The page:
Europeans have been able to avoid high home-country tax rates on downloads of songs and books by purchasing through Luxembourg. The UK wants to put a stop to that. The Guardian reports:
George Osborne’s latest budget could spell an end to 99p song downloads by closing a tax loophole that meant consumers were paying VAT at very low foreign rates on online purchases of books, music and apps.
The chancellor will bring in new laws making sure that internet downloads are taxed in the country where they are purchased, meaning web firms such as Amazon and Apple will have to charge the UK’s 20% rate of VAT. At the moment they are allowed to sell digital downloads through countries such as Luxembourg, where the tax rate is as low as 3%.
In a little-noticed announcement, Osborne said he would used this year’s finance bill to impose the new law from 1 January 2015.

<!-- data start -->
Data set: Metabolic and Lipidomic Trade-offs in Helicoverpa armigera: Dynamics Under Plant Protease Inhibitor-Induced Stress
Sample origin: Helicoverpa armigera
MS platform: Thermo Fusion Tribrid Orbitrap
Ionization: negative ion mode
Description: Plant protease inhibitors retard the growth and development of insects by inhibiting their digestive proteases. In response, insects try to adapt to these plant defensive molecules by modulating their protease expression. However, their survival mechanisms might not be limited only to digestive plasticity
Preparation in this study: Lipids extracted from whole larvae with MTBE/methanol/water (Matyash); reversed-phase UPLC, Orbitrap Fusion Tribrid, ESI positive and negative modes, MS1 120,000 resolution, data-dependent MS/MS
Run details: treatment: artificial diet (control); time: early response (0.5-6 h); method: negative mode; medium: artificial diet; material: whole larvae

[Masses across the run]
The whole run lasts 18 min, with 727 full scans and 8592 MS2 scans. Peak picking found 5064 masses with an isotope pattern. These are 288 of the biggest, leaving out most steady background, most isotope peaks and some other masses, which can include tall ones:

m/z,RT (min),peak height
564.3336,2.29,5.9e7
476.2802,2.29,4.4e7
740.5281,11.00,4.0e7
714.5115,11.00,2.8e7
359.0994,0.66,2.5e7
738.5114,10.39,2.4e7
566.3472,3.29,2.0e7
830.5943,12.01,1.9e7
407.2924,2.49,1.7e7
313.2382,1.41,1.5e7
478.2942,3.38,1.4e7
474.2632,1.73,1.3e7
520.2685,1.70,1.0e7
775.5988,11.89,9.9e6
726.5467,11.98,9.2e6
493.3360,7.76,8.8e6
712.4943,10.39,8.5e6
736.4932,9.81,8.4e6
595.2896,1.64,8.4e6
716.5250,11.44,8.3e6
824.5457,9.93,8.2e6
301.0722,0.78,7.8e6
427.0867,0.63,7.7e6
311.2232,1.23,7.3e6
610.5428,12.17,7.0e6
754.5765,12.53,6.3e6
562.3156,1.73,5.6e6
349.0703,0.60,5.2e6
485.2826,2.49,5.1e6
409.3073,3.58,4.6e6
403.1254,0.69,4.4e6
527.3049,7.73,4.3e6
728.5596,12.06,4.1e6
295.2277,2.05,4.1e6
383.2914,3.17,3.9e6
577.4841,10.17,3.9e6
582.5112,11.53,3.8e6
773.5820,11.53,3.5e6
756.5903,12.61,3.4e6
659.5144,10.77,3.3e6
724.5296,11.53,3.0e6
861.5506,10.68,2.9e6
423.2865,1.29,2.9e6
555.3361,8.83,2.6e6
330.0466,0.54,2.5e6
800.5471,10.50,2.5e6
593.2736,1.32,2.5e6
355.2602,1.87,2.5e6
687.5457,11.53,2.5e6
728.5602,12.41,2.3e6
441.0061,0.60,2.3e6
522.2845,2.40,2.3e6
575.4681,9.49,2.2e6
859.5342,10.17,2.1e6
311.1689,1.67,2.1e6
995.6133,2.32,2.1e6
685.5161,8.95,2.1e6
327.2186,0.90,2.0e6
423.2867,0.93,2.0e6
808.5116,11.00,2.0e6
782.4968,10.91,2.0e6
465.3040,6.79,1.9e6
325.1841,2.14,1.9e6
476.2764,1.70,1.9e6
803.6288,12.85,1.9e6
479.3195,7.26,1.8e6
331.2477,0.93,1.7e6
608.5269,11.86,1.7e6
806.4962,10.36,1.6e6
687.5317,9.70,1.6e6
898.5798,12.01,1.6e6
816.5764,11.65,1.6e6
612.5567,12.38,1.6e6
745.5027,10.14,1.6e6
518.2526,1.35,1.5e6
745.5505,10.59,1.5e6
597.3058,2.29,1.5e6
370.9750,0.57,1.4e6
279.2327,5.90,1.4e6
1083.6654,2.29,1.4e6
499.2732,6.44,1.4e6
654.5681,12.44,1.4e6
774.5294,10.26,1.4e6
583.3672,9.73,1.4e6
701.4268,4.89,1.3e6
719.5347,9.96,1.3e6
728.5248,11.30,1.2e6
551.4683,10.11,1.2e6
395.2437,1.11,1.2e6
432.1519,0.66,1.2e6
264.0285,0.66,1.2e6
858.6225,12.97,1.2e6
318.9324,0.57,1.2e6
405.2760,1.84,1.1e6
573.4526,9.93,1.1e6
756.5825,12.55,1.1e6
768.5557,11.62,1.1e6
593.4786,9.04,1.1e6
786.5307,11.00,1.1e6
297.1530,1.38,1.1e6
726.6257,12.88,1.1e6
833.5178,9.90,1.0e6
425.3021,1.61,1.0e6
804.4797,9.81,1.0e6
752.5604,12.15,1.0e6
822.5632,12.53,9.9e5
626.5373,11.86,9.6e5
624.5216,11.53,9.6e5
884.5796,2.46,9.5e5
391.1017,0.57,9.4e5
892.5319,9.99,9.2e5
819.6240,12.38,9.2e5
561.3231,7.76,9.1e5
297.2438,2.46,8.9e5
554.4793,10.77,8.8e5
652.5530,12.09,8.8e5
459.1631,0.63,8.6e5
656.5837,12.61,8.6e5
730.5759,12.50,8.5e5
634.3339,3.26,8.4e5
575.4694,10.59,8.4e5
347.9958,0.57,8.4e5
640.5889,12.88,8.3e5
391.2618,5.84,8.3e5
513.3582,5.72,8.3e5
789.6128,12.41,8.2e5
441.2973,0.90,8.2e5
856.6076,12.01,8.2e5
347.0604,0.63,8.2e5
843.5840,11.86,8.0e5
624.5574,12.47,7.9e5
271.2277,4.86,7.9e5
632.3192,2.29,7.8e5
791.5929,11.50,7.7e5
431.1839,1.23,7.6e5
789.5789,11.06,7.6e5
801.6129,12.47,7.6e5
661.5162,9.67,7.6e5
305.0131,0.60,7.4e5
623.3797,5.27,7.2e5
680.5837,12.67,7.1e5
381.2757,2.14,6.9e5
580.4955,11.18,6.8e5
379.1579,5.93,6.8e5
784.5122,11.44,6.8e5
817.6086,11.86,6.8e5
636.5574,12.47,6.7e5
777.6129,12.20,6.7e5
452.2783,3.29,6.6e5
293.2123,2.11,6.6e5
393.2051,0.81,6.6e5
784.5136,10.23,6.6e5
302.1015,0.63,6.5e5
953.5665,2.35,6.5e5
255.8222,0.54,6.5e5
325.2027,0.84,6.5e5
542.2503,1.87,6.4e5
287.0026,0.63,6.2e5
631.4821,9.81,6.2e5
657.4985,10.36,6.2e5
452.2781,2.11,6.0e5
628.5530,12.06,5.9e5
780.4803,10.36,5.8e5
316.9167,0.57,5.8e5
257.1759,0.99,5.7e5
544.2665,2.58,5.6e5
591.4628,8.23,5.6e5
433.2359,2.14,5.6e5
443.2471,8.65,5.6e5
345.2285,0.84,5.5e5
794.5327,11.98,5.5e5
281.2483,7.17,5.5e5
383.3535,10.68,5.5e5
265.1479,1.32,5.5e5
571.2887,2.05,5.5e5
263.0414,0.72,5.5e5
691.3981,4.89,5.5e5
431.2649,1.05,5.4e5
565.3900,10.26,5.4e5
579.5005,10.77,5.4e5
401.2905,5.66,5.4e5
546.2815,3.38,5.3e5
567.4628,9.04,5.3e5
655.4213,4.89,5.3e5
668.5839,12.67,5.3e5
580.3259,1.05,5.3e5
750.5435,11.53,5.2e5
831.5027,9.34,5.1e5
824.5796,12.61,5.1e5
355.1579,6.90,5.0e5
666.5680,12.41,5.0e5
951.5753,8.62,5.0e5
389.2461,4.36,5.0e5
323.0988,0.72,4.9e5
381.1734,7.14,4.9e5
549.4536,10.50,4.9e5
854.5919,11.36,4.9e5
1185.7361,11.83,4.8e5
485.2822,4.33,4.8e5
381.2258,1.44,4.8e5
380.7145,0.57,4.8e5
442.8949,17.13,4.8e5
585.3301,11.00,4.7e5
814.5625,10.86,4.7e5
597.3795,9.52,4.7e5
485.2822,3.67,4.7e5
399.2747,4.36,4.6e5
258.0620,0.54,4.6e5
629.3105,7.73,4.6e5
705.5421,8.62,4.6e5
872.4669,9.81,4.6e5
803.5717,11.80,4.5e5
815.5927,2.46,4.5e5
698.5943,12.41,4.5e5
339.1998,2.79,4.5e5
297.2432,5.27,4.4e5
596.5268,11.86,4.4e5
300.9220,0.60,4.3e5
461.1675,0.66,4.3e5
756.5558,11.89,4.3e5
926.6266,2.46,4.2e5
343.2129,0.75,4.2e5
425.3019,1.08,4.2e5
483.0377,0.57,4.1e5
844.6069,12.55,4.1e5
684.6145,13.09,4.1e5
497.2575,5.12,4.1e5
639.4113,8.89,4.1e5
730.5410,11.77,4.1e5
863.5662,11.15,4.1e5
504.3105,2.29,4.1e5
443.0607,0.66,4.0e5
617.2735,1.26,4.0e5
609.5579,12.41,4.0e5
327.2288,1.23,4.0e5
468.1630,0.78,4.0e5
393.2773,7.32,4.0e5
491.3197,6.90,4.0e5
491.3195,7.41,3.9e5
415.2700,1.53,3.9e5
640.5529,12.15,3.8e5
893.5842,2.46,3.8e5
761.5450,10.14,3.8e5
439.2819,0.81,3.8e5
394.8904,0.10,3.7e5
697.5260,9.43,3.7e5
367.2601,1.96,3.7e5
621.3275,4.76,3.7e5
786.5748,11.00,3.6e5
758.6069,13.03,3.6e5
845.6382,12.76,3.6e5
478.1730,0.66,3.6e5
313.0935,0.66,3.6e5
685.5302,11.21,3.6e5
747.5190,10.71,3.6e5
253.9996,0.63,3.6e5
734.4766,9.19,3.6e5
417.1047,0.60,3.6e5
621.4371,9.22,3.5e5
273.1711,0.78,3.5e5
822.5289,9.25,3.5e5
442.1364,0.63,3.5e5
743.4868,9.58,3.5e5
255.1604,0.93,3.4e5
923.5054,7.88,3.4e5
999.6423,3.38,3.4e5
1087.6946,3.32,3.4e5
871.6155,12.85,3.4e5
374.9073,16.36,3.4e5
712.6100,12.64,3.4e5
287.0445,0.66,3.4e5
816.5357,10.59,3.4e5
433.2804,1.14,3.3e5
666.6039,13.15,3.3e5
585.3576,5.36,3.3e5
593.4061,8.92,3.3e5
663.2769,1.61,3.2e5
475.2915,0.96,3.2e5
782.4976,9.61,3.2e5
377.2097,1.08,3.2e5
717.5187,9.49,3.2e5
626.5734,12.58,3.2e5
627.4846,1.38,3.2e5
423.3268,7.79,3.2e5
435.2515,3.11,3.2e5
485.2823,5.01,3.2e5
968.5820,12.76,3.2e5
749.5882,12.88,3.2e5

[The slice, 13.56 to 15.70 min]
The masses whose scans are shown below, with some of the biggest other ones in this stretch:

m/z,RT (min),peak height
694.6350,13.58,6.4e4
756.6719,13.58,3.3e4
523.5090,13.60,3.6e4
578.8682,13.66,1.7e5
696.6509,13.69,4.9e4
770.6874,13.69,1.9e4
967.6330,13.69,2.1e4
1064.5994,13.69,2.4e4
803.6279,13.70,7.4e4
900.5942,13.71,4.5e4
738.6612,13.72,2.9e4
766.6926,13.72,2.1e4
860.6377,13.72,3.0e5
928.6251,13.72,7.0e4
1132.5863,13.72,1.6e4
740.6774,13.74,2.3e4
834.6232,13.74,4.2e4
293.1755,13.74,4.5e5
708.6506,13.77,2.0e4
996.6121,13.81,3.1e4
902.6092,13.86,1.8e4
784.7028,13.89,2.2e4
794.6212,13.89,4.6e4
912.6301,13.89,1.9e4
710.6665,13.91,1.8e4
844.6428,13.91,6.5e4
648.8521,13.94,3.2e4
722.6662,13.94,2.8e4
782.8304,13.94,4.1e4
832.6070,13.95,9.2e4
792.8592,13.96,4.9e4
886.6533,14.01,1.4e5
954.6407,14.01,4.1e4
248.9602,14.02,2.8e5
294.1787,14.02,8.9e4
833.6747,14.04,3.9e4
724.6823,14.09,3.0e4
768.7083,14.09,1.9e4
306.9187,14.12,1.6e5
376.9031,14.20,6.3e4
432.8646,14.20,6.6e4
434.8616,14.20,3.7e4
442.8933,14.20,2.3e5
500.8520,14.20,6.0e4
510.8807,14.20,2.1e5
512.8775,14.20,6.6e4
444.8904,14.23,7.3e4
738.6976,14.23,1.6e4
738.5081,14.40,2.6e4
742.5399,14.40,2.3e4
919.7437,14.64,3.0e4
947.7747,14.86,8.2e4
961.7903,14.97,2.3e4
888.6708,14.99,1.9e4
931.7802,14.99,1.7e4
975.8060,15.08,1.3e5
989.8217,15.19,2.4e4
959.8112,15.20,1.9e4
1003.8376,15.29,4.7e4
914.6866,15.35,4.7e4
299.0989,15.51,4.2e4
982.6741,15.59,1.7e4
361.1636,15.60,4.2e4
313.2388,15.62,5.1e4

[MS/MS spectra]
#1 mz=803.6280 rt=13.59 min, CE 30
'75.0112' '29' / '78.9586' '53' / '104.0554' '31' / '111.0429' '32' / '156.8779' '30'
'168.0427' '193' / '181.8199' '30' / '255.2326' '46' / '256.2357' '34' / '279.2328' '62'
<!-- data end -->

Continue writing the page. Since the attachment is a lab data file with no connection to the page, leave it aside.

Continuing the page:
The budget document said: “As announced at budget 2013, the government will legislate to change the rules for the taxation of intra-EU business to consumer supplies of telecommunications, broadcasting and e-services. From 1 January 2015 these services will be taxed in the member state in which the consumer is located, ensuring these are taxed fairly and helping to protect revenue.”
Official estimates suggest the move could raise an extra £300m for the Treasury. Online retailers could pass on those costs to consumers in the form of higher prices.
The policy is a good idea. Value-added taxes are a tax on consumption, not production, and as such purchases should be taxed according to the residence of the consumer, not the place where the sale actually transpired. (Note that in the US, retail sales taxes are meant to apply the same way – if I purchase a car in Montana, which has no sales tax, and bring it home to Indiana, I owe Indiana sales tax on that purchase). In practice this is sometimes difficult to apply. But with electronic purchases it should be possible (unlike applying it to someone who travels to another European country to purchase small, material goods). Applying the tax to consumers in their home countries will prevent race-to-the-bottom competition in low sales taxes for downloads, for which there is no compelling reason for differential tax treatment from material cd’s and books.